Over the past few months I’ve got to know Jonatan Staniec, a leather worker who produces his own, hand-sewn leather goods from a studio in London under the brand M.E.S.
Hand sewing is not that hard to do (despite my attempts to prove the contrary). It is not that slow either – the slow bit is hand inking the edges of a leather piece, if you want to finish it that way. But it is increasingly rare, because sewing by machine is that much quicker, and because a machine is relatively cheap. There are only a handful of places in the UK still doing hand-sewn leather work at scale, of which three are in London (Alfred Dunhill, Robert Simpson and Asprey).
But hand sewing is always stronger, because the thread is looped in and out of both sides of the hide. Having a sole operator like Jon on your doorstep to work with is therefore a rarity and a pleasure.
Most of the items Jon makes are for the workwear market. His pieces are stocked in a few places in Japan and Sweden, as well as Labour & Wait in London. Stylistically this means they tend not to have inked edges, are made of cowhide rather than calf, and use a relatively thick thread.
I really liked Jon’s designs, however, and the undyed veg-tanned leather he normally works in. This starts as a pale cream colour, and then darkens over weeks into a deep tan. The ageing is unique and depends on how the piece is used and stored.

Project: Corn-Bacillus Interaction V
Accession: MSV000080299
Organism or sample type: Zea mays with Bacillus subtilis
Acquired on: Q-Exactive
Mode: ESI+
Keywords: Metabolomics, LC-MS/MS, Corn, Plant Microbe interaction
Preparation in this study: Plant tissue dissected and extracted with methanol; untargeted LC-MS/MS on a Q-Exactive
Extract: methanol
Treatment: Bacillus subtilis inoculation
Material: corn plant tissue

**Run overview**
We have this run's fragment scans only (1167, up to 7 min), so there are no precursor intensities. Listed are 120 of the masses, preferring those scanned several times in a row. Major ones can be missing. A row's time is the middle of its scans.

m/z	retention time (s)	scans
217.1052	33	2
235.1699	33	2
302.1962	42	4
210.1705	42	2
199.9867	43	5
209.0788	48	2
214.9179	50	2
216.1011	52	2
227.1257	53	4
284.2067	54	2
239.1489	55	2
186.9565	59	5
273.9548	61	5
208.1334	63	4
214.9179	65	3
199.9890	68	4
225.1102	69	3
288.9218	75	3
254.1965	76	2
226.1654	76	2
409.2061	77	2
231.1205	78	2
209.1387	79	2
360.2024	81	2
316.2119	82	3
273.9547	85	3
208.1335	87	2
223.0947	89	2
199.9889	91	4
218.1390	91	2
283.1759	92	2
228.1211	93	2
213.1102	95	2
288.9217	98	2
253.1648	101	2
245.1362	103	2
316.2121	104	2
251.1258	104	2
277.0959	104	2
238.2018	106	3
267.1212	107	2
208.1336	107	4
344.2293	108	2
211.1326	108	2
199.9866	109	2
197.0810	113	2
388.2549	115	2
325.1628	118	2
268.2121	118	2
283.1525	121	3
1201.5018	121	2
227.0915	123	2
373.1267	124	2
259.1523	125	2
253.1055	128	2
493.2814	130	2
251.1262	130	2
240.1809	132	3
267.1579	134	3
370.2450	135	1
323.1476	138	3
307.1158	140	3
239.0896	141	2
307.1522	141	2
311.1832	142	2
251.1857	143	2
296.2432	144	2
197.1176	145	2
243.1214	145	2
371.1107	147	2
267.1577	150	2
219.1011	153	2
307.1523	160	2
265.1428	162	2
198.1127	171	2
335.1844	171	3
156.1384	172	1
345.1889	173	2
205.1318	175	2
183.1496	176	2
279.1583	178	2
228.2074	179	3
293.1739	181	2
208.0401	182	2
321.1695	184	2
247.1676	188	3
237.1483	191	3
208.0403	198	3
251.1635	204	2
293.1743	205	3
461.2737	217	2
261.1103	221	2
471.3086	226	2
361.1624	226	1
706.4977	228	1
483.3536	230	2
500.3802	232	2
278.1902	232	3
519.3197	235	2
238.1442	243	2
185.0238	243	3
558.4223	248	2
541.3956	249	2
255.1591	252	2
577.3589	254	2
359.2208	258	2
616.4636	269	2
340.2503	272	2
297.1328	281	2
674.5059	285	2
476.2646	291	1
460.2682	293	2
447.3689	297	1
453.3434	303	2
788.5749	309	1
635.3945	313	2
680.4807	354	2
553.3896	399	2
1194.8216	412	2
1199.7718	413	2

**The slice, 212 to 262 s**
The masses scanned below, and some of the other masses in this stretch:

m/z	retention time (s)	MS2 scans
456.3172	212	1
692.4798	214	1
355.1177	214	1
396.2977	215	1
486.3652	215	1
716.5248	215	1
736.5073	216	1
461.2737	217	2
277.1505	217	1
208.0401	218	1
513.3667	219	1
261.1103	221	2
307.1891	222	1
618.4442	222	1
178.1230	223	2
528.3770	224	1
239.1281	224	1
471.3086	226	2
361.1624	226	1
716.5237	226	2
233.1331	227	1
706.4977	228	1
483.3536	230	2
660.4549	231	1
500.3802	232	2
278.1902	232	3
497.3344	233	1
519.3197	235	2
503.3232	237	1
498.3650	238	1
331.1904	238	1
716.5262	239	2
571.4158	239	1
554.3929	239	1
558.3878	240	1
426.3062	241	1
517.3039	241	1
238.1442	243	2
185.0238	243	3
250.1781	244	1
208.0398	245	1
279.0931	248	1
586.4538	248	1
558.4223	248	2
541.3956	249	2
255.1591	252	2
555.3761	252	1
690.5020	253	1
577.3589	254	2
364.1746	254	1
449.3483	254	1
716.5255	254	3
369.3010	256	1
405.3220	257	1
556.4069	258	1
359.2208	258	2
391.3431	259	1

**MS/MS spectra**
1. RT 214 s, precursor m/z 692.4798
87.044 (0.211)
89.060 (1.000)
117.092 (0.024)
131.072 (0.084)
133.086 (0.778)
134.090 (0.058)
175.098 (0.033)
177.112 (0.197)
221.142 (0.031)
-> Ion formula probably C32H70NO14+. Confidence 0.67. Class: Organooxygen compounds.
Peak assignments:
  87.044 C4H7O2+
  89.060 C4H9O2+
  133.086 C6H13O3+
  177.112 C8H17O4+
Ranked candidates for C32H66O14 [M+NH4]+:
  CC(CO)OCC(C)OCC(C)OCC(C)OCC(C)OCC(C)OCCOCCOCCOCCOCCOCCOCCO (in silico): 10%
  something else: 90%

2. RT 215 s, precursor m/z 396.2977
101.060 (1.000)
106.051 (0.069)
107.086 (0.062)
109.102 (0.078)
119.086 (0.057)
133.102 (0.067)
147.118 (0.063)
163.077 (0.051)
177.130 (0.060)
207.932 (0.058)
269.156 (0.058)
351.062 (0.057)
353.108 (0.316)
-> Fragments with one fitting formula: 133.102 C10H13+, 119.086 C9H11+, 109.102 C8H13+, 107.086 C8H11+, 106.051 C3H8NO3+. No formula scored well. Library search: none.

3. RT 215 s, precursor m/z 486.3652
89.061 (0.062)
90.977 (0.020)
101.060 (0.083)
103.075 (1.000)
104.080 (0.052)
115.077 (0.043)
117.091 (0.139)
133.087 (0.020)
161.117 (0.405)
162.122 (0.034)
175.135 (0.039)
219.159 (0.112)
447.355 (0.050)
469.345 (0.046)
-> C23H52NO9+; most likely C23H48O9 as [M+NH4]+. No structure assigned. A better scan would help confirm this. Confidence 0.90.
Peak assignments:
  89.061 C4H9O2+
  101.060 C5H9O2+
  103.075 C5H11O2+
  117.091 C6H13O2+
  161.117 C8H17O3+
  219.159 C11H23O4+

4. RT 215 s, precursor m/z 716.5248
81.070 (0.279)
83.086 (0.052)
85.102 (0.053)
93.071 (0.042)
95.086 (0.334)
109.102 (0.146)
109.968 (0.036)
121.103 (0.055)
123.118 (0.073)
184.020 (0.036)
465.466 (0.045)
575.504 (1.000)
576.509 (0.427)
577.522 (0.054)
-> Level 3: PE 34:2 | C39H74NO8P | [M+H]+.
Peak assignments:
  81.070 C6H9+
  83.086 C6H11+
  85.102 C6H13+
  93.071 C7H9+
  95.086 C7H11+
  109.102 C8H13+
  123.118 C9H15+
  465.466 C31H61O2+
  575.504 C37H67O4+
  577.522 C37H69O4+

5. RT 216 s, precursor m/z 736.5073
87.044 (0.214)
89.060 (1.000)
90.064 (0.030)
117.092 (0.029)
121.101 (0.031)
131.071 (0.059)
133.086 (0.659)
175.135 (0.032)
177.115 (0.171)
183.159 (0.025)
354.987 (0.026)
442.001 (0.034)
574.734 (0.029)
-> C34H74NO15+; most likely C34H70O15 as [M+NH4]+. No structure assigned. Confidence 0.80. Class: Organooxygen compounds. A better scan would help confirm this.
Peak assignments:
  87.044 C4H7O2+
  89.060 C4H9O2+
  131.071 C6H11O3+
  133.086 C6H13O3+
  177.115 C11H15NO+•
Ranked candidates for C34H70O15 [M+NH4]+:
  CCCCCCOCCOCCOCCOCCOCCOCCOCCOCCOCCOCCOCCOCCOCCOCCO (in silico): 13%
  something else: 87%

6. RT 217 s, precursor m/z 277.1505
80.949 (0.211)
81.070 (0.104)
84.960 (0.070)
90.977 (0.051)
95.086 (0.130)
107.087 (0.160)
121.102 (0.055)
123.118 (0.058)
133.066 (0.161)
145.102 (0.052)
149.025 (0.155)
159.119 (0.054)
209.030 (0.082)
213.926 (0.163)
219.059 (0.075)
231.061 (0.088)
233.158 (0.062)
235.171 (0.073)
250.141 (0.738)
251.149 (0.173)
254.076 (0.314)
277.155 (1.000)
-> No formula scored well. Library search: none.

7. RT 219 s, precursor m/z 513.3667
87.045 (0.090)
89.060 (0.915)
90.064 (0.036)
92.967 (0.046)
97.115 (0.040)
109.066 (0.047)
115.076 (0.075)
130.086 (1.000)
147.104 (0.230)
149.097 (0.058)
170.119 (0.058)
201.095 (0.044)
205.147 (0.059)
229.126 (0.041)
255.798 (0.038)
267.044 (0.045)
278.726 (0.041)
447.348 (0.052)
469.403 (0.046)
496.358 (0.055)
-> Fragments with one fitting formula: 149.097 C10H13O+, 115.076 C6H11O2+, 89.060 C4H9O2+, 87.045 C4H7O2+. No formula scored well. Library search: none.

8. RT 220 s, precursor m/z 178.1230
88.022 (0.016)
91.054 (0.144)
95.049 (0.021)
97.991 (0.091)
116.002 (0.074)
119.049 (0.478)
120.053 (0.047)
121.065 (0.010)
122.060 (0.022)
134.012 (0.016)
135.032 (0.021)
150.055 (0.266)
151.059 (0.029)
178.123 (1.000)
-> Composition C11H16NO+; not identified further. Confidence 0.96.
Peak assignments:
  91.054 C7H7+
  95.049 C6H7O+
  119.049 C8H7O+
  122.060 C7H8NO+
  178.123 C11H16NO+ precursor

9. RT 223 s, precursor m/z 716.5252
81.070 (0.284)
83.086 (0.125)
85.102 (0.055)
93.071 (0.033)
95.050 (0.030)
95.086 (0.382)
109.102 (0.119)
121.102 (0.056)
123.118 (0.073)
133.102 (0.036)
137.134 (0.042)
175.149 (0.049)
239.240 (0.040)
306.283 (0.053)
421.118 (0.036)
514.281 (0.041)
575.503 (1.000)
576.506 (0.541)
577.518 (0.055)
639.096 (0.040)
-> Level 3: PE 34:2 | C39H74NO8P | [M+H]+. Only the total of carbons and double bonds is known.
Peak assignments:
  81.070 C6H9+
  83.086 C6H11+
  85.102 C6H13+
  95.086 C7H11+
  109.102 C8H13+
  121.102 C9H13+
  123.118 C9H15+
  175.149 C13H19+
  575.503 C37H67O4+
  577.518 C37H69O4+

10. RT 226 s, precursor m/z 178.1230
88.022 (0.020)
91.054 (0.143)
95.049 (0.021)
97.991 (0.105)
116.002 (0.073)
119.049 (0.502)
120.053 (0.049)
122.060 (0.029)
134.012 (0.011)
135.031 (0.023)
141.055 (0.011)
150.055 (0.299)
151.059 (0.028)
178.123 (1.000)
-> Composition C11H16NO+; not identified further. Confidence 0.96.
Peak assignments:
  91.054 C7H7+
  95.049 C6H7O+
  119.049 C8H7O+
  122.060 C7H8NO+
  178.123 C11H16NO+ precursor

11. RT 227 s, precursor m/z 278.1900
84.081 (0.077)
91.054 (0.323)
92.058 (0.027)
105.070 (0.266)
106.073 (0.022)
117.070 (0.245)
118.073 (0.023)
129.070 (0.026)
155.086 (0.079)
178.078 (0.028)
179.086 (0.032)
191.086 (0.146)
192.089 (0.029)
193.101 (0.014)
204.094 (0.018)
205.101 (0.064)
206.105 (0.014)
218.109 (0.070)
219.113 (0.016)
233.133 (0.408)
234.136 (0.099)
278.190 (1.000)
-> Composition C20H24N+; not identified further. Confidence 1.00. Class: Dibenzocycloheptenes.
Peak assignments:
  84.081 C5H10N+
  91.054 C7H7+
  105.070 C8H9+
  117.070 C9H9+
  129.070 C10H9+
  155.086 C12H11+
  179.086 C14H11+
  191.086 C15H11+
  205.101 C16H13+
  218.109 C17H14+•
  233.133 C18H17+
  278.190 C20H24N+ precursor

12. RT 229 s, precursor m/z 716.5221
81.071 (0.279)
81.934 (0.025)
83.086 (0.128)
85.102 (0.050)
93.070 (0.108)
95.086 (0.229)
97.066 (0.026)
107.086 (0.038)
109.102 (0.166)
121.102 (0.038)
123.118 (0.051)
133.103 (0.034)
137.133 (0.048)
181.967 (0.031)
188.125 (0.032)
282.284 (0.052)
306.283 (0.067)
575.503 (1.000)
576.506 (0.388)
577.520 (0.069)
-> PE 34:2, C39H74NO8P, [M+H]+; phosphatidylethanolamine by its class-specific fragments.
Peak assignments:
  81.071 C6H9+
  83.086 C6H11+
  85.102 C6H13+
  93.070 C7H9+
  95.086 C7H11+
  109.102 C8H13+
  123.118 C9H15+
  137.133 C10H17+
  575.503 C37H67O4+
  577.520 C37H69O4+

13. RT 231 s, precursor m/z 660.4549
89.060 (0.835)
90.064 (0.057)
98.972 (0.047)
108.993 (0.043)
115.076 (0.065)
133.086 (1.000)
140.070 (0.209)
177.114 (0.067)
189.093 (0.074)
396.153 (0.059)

So we worked on tweaking one of his designs – an iPad case made of a single piece of leather – into something a little smarter. This involved a slightly thinner and stiffer piece of leather, and a thinner thread. You can see the resulting case being made in the images here.
First, a line is scored down the edge of the leather, to mark the line of stitching. Next, a wheel is rolled down that line, marking the points where the stitches will go. An awl is used to punch holes in the leather. And finally, the two sides of the case are lightly glued together before being sewn, with two needles weaving in and out. The edge is finished with a light wax before being vigorously polished to heat it up and create a seal. A little mink oil is also rubbed into the leather, to feed it and lend it some protection.
The result is an extremely versatile piece, just the right size to carry wallet, phone, keys, pen and a slim notepad. That’s what I need most of time when I leave the office and travel around town, and the case has served extremely well in the two weeks I have been using it. I will post pictures of it in use at some point in the next couple of weeks.
Jon’s products are available through his website, M.E.S Leather, and the case costs £130 (not including initialisation). If you request one that is a little smarter, like mine, Jon will be happy to oblige. He is also happy to take on bespoke projects and consider other leathers.